But I think a proper reading of the indictment shows that Trump isn’t being charged with lying nor with being wrong. His lies are central to the case for two distinct reasons. The first is to show intent and demonstrate bad faith. Trump was repeatedly told by experts and people in a position to know that his allegations were false. This was not an example of a losing candidate legitimately challenging election results that sets a limiting precedent for future challenges.

Secondly, knowing his allegations were false, he still repeated them not only in public but privately. The private lies, delivered to state election officials, state legislators, Justice Department officials, members of Congress and even his own vice-president, were intended to mislead and pressure them into taking illegal acts. The public lies were used to whip up a mob, so they were integral to his conspiracy to disrupt an official proceeding. In other words, he wasn’t simply engaged in political rhetoric for the purpose of winning public support for a policy or an election, but he was lying as part of a plan to obstruct an official proceeding and violate our right to vote and have our vote counted.

What Smith does very well is show the shape of the overall conspiracy, which basically comes down to an effort to prevent the states from certifying that Joe Biden won or, failing that, for Congress to refuse to accept those certifications. Everything that was done in furtherance of this goal, including lying, then comes under the umbrella of the conspiracy. Taking meritless cases to court and losing is not part of the conspiracy because that falls under a political candidate’s legitimate avenues of redress. An exception to this might come in New Mexico where a meritless challenge was filed for the sole purpose of furthering the overall false elector scheme.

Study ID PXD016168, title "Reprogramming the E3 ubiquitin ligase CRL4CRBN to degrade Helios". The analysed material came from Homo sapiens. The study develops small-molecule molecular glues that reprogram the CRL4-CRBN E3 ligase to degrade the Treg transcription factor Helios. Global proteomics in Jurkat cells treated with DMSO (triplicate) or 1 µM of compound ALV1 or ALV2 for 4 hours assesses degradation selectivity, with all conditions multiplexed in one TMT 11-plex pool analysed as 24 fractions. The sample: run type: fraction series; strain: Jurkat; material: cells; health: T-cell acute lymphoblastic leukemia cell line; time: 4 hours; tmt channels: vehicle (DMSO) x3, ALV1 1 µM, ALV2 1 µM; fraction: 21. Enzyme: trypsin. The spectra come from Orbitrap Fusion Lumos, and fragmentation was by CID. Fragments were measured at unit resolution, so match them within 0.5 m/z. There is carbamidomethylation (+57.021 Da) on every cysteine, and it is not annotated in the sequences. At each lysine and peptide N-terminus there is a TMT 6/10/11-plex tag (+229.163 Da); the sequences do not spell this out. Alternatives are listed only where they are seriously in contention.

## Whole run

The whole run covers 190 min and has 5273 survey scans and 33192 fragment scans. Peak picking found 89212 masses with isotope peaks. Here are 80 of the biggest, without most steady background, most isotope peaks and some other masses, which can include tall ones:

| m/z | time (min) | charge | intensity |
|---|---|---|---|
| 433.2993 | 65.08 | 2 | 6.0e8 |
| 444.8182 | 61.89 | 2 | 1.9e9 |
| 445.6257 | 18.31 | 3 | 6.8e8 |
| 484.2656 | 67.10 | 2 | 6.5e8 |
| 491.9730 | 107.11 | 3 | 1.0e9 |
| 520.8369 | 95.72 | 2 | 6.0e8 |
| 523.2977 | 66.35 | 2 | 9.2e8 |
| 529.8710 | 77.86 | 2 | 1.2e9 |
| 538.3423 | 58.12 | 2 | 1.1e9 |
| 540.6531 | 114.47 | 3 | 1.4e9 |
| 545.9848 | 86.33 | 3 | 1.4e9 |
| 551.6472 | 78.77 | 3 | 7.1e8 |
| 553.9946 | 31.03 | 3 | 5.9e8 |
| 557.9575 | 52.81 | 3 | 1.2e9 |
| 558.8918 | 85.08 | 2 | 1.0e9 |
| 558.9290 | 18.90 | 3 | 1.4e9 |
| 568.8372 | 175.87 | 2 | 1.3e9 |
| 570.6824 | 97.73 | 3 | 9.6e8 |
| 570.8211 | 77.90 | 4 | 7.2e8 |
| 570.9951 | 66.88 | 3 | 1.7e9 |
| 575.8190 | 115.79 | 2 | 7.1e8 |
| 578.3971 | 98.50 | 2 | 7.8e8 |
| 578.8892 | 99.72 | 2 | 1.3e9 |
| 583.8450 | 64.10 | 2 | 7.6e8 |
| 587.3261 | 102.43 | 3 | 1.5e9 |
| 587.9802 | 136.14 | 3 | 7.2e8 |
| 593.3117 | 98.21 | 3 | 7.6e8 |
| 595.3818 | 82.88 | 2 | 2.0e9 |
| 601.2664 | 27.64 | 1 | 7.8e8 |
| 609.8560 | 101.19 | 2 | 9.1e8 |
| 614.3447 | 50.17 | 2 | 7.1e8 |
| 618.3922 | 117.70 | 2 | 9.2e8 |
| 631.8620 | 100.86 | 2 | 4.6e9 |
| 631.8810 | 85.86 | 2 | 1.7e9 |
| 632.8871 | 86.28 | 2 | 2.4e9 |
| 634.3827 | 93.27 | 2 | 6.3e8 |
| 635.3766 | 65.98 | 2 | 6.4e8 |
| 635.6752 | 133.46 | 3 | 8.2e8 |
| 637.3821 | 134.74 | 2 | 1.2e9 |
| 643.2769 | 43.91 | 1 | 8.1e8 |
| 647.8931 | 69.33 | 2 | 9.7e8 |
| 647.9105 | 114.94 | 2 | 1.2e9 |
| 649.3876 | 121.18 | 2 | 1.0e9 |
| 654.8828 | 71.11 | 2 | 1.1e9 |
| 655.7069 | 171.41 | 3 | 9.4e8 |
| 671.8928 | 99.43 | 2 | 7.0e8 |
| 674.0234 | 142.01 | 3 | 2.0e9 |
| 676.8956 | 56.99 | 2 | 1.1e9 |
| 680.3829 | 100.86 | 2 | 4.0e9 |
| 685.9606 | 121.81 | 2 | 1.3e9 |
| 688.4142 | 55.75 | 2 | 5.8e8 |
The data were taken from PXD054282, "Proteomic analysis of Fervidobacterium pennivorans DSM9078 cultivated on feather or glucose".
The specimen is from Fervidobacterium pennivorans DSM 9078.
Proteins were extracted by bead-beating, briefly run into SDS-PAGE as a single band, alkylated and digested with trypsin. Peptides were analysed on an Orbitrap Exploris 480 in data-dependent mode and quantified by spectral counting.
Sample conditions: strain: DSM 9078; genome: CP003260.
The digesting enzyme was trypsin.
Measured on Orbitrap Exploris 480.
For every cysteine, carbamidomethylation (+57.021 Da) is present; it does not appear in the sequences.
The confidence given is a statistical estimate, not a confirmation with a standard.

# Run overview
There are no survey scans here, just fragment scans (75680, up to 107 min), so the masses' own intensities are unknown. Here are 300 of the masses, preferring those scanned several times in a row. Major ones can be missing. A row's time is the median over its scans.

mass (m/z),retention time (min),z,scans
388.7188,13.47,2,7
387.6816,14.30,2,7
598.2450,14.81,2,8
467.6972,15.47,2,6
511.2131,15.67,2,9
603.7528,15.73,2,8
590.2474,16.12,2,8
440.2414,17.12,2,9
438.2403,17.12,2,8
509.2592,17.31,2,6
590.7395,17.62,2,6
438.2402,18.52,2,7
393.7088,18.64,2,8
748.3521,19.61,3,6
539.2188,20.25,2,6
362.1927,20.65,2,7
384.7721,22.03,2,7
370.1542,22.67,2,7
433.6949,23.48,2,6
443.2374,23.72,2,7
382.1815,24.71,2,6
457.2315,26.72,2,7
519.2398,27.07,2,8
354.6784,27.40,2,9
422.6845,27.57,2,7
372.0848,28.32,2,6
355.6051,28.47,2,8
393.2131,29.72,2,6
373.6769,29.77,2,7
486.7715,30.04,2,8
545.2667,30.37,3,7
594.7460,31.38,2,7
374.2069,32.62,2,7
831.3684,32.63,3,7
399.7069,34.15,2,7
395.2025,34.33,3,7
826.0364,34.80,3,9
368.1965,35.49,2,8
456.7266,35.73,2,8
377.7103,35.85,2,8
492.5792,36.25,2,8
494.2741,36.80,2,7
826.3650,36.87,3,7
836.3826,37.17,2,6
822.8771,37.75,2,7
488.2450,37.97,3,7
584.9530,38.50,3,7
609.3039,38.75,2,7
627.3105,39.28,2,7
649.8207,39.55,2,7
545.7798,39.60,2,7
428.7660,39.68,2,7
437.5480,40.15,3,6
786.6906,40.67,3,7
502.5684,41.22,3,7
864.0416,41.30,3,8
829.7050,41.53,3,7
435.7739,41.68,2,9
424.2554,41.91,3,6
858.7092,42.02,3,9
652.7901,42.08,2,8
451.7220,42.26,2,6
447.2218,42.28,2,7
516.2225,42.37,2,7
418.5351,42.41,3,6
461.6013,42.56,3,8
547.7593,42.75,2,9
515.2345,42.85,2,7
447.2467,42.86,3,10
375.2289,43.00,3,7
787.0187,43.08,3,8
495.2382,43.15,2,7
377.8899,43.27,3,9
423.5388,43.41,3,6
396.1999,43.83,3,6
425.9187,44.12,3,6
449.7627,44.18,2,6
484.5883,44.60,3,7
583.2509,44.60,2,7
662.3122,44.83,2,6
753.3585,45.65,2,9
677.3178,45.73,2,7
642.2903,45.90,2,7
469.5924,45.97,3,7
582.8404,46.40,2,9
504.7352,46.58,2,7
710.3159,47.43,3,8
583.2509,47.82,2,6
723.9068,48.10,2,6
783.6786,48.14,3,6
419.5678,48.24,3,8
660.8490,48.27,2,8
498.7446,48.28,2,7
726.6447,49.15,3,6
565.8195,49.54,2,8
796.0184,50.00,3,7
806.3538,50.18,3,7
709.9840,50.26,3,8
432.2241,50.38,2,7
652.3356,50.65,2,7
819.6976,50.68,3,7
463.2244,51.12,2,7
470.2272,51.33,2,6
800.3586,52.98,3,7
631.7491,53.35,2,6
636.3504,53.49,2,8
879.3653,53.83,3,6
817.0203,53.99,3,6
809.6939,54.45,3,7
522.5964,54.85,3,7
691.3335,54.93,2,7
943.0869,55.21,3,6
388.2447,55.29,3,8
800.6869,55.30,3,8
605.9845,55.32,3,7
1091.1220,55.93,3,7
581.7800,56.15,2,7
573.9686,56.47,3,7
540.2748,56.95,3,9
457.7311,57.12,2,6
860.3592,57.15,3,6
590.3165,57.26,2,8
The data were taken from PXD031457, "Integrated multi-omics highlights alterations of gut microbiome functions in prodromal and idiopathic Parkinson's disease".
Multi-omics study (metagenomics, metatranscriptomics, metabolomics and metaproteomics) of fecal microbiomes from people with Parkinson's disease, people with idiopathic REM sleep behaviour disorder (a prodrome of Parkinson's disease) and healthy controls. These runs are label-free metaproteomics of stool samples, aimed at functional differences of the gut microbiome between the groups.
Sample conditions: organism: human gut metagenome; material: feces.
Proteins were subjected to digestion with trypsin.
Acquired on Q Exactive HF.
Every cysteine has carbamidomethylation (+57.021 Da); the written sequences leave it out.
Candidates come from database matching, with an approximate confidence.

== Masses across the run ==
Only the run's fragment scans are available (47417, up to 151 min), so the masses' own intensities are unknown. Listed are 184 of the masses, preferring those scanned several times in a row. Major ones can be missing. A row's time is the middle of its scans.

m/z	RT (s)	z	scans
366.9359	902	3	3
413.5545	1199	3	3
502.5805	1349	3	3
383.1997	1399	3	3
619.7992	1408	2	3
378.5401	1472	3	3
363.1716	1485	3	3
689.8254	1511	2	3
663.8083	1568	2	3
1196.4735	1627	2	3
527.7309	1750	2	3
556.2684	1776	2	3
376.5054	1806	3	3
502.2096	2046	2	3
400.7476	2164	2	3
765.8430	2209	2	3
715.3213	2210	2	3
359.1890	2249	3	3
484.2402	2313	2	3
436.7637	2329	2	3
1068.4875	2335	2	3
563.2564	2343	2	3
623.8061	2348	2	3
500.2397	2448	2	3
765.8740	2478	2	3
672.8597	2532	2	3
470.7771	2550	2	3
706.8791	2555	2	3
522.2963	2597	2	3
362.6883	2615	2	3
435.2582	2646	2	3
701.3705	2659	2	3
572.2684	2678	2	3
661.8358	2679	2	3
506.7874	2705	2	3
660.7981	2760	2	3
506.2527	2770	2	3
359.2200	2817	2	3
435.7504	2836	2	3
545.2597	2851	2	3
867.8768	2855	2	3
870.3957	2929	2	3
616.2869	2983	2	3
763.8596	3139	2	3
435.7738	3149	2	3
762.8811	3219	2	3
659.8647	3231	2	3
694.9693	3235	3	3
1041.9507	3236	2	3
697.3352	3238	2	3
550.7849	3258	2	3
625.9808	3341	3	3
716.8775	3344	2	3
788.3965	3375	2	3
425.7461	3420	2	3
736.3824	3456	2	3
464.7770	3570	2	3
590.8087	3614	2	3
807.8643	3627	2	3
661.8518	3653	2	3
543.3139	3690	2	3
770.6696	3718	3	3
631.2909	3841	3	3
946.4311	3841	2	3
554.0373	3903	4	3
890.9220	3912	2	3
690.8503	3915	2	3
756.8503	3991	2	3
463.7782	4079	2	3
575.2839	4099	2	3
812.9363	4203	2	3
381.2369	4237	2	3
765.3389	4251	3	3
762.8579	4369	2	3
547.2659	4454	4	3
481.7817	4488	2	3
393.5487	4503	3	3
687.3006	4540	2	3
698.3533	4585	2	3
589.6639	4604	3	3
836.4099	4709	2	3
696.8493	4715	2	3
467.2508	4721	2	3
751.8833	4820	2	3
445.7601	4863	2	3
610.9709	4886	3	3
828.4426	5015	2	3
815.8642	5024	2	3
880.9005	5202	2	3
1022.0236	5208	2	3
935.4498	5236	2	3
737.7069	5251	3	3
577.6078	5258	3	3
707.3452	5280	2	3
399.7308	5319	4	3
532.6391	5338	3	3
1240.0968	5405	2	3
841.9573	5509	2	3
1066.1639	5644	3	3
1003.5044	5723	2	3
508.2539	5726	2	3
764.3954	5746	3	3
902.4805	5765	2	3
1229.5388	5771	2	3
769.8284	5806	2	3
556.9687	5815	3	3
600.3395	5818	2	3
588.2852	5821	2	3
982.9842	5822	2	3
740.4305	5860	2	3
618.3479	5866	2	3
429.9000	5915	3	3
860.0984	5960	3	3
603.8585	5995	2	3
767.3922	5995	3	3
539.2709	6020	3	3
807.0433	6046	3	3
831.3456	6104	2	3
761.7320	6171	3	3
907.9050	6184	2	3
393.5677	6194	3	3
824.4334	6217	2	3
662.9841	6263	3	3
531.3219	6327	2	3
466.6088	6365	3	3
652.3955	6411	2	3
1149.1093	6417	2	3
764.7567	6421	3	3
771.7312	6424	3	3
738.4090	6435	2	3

A key point to understand is that Trump needed a mob in Washington DC on January 6 because he felt a mob was required to exert pressure on his vice-president and members of Congress not to accept the states’ legitimate electors. He couldn’t assemble a mob in any other way than knowingly lying, so lying then becomes part of the conspiracy rather than simply the exercise of free or political speech.

As I previously mentioned, Smith did not charge Trump with insurrection. He also didn’t charge him with mail or wire fraud or anything related to his efforts to raise money off his lies. Earlier reporting indicated that Smith was looking very closely at how donations were solicited during the pre-January 6 time period, and how that money was eventually used, but perhaps getting into those areas was considered superfluous or likely to delay the trial.

I won’t question the decision to not charge in that area, but it’s one piece of the story that won’t get told at the trial. Trump’s voters will hear plenty about how their hero told them knowing lies, but they won’t hear about how he fleeced them of their money, and I think that’s unfortunate. You can fully understand Trump or the coup attempt without internalizing that he’s fraud and a scoundrel who sees the MAGA crowd as the easiest marks in the country.

Unlike in the Florida documents case Smith brought, the January 6 case will not have a Trump-appointed judge presiding. U.S. District Judge Tanya S. Chutkan was chosen by random lot. A black woman born in Jamaica and appointed by President Barack Obama, she’s known for handing out tougher than average sentences to January 6 defendants. I don’t foresee her doing Trump any favors, although there’s no basis to question her fairness. There’s no question, however, that Trump will be unhappy with how the judge lottery shook out. If he’s convicted, he should expect a tough sentence.